Corruption Watch 'deeply troubled' by trends in school and health sectors
Corruption Watch says there are “deeply troubling” trends of corruption at schools and within the health-care sector in SA.
The organisation shared details in its 2020 edition of Analysis of Corruption Trends (ACT) report, released on Tuesday.
“Even after our long-running campaign exposing acts of corruption in schools, we continue to receive complaints about graft perpetuated by administrators and educators,” read the report. “In the schools where corruption cases were collected, misappropriation of resources accounts for 19% of the cases. This is deeply troubling.”
Whistle-blowers described how principals, helped by school governing body members, mismanaged and stole funds earmarked for obtaining resources and buying supplies for the national schools nutrition programme.
“Another prevalent form of corruption is employment irregularities, which account for 17% of school corruption cases received. In this regard, we have been informed that teachers with fraudulent qualifications and certifications are employed and earning a salary commensurate with that of legitimate professionals,” said the report.
Corruption in the health sector was highlighted in particular by the Covid-19 pandemic response efforts.
“The country’s health system is under immense pressure. Corruption in the sector is among the trending areas of concern in this report, accounting for 4% of reports of corruption received.
“Corruption in this sector is perceived to still be a major problem, and at 39%, employment irregularities top the list. Whistle-blowers purport that vacancies are designed to favour officials’ preferred candidates. These individuals are friends, family members and members of political parties,” said the report.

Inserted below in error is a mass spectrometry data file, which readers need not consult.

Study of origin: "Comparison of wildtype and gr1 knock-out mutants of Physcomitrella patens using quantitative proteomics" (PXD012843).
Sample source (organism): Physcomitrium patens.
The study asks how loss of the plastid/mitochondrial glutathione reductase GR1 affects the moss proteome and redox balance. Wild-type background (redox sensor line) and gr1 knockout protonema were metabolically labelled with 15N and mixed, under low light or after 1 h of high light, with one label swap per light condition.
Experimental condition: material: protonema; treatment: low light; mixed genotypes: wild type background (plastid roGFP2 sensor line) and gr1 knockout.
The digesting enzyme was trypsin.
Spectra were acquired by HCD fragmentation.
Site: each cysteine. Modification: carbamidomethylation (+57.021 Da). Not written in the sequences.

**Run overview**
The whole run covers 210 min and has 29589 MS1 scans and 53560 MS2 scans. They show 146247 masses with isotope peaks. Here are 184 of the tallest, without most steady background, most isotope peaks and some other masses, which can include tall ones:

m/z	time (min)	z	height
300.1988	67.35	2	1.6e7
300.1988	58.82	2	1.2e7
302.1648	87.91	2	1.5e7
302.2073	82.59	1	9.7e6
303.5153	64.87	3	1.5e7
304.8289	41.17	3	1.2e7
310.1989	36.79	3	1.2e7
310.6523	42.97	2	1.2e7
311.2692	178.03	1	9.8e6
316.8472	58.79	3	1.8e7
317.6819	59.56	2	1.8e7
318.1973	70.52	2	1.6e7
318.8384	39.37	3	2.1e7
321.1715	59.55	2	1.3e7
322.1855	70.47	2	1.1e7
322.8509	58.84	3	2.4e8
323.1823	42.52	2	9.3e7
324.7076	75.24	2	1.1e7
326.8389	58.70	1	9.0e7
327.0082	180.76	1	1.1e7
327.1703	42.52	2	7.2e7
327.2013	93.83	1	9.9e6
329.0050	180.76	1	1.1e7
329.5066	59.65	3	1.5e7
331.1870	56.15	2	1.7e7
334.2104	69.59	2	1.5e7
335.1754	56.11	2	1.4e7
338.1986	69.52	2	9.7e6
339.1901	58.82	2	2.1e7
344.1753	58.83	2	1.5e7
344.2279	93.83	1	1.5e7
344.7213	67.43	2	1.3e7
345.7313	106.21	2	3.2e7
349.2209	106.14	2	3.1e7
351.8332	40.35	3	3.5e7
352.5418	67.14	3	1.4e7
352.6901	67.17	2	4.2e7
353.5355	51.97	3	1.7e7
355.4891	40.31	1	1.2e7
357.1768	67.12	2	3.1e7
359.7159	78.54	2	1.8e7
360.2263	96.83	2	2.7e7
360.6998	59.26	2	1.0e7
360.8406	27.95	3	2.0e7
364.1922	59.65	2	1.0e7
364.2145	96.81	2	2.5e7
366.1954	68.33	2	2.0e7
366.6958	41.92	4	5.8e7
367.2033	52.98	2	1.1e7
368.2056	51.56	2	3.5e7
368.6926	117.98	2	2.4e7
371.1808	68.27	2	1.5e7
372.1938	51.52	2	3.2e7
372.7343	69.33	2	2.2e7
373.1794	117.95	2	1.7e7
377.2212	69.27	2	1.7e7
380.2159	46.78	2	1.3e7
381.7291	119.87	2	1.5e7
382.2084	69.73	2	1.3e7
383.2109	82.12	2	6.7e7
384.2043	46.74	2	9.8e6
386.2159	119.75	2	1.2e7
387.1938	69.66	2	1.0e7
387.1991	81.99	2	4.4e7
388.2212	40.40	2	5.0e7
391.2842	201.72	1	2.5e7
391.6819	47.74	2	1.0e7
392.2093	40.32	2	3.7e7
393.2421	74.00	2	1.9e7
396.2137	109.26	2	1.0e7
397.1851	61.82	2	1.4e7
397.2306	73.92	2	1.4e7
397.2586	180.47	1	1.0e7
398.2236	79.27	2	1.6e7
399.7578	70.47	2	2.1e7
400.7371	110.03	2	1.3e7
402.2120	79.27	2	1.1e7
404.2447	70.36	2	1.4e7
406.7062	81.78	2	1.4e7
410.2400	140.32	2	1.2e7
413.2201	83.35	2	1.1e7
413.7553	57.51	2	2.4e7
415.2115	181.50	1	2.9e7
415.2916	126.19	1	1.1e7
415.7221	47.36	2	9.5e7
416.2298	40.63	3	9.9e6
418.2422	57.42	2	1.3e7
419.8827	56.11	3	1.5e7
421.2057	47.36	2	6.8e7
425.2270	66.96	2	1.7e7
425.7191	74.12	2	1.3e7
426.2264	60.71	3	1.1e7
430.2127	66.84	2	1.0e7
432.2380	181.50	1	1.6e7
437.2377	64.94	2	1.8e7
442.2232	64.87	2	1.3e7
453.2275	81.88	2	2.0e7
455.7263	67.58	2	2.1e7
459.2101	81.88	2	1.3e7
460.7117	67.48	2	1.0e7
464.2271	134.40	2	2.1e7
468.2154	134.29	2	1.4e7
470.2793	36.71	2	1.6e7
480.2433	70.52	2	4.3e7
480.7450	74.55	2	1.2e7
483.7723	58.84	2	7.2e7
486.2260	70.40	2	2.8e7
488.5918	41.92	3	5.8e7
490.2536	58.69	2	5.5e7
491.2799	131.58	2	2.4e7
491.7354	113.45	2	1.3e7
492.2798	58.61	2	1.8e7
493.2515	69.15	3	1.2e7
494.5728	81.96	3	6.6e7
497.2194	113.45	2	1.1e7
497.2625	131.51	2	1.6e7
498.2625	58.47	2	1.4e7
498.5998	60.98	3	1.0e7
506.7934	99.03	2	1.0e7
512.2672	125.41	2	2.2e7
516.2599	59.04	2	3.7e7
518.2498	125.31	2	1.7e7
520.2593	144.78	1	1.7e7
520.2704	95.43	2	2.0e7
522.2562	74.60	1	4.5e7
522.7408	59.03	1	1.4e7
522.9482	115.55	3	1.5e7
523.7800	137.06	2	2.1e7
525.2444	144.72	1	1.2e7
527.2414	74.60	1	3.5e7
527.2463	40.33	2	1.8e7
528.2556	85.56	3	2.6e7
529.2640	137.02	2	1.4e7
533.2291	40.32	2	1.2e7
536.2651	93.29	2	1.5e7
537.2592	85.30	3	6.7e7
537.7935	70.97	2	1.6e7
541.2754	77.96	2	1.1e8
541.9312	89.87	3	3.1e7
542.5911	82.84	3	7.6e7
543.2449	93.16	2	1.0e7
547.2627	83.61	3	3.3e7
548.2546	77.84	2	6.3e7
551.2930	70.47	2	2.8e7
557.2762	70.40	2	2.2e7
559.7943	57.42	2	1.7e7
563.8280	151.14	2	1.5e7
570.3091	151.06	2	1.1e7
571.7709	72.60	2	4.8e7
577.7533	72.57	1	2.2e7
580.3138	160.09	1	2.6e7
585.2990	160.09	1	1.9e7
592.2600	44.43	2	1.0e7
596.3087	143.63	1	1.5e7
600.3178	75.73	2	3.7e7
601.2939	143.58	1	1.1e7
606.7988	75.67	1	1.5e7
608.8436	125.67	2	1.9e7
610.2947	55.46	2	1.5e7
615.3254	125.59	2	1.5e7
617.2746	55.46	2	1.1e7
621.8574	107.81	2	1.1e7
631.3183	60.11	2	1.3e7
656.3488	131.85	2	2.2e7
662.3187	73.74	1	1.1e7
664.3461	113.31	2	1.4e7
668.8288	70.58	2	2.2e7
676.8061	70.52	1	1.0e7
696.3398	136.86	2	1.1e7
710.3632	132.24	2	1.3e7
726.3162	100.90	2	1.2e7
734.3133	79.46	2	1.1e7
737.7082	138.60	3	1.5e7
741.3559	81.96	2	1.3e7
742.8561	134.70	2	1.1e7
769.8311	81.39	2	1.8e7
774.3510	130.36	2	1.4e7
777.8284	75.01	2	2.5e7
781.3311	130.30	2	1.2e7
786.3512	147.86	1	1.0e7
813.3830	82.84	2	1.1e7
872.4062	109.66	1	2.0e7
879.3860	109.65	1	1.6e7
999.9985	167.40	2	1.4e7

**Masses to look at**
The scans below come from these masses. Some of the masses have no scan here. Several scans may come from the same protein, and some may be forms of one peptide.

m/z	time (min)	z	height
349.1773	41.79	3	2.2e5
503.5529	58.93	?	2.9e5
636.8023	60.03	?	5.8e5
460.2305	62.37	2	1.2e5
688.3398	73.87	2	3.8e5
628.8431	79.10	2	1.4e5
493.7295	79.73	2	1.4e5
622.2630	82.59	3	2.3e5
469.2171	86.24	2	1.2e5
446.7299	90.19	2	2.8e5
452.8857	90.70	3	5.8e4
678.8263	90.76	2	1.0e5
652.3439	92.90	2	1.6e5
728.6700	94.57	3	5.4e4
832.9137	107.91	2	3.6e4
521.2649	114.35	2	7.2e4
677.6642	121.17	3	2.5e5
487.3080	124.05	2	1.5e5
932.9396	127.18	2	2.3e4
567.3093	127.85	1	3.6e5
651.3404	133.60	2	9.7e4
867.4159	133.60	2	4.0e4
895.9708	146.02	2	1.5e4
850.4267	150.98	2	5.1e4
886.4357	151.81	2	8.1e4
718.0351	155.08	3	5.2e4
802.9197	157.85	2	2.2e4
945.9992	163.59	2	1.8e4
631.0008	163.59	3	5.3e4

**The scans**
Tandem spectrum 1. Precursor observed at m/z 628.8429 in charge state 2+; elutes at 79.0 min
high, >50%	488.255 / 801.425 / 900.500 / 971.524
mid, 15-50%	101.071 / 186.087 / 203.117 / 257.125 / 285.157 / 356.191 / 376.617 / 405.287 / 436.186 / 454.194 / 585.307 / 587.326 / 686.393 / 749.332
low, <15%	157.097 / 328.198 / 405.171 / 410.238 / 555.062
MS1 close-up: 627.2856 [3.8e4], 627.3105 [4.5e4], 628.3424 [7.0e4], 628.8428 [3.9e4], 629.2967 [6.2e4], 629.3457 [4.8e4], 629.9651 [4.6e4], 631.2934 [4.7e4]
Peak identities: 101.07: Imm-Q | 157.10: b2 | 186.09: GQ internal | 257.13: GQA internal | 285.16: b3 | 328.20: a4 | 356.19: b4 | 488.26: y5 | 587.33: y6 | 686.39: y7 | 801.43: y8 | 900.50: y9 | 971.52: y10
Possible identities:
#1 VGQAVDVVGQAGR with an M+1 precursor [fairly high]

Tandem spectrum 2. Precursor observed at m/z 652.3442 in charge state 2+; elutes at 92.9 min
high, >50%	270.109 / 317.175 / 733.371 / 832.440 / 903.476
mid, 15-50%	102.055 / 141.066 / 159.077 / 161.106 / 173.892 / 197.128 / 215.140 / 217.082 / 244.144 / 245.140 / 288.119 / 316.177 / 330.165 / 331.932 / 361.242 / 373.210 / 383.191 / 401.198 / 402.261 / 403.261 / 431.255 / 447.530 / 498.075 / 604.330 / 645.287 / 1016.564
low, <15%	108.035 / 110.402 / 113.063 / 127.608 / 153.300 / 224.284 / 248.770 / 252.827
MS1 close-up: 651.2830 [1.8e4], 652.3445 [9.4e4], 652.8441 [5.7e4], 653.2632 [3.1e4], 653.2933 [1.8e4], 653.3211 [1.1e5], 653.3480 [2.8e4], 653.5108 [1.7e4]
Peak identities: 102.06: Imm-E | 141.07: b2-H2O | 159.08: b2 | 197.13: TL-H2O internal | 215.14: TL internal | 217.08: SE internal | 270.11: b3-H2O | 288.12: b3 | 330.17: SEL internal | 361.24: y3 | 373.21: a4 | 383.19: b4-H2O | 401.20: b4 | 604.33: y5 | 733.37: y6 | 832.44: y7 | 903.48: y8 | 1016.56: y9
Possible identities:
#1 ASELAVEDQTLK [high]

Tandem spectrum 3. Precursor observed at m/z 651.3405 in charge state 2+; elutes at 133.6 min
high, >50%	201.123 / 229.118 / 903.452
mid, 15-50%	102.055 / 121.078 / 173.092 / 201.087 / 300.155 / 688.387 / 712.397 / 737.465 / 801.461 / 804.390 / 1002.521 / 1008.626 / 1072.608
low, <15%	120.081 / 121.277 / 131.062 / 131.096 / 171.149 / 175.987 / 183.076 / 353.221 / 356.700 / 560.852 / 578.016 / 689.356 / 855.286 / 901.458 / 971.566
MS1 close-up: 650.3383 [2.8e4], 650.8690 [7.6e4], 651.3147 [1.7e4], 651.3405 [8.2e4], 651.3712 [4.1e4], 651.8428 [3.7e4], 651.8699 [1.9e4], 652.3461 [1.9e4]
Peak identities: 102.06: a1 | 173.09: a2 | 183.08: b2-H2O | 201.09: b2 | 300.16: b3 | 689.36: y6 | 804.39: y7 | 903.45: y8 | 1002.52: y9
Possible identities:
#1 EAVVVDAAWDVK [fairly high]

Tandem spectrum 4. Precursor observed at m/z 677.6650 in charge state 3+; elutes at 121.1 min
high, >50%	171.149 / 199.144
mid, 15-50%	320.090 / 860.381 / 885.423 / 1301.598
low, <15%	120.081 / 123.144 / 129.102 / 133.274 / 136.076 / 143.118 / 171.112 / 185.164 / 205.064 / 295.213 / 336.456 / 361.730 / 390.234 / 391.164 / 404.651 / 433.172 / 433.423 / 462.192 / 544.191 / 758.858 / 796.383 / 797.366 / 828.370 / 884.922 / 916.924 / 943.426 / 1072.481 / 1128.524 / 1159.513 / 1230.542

In many cases relating to health-care procurement irregularities, whistle-blowers reported that senior officials at health facilities were involved in every facet of procurement, ensuring that companies they had ties to were awarded lucrative tenders.
“One report went as far as to claim that an executive officer was so heavy-handed in the management of a hospital that they dismissed employees who questioned tender irregularities.
“Having replaced key supply chain personnel, it is alleged that the officer has since specified which companies must be awarded cleaning, catering and maintenance contracts,” said the report.
The latest report is based on almost 2,000 complaints submitted to the organisation during the first half of 2020.
“Compared to the same period last year this is an increase of over 400 reports received — not surprising, given the exposure of rampant corruption in Covid-19 procurement. This has enraged ordinary people trying to survive the global pandemic,” read the report.
“In an ailing society such as ours where the gap between the haves and the have-nots is incredibly vast, we find ourselves pedalling in much deeper, wilder and murkier waters. Inequality and poverty increase, leaving tens of millions of people unprotected, without adequate health care, education and shelter — exactly what our reporters are experiencing.”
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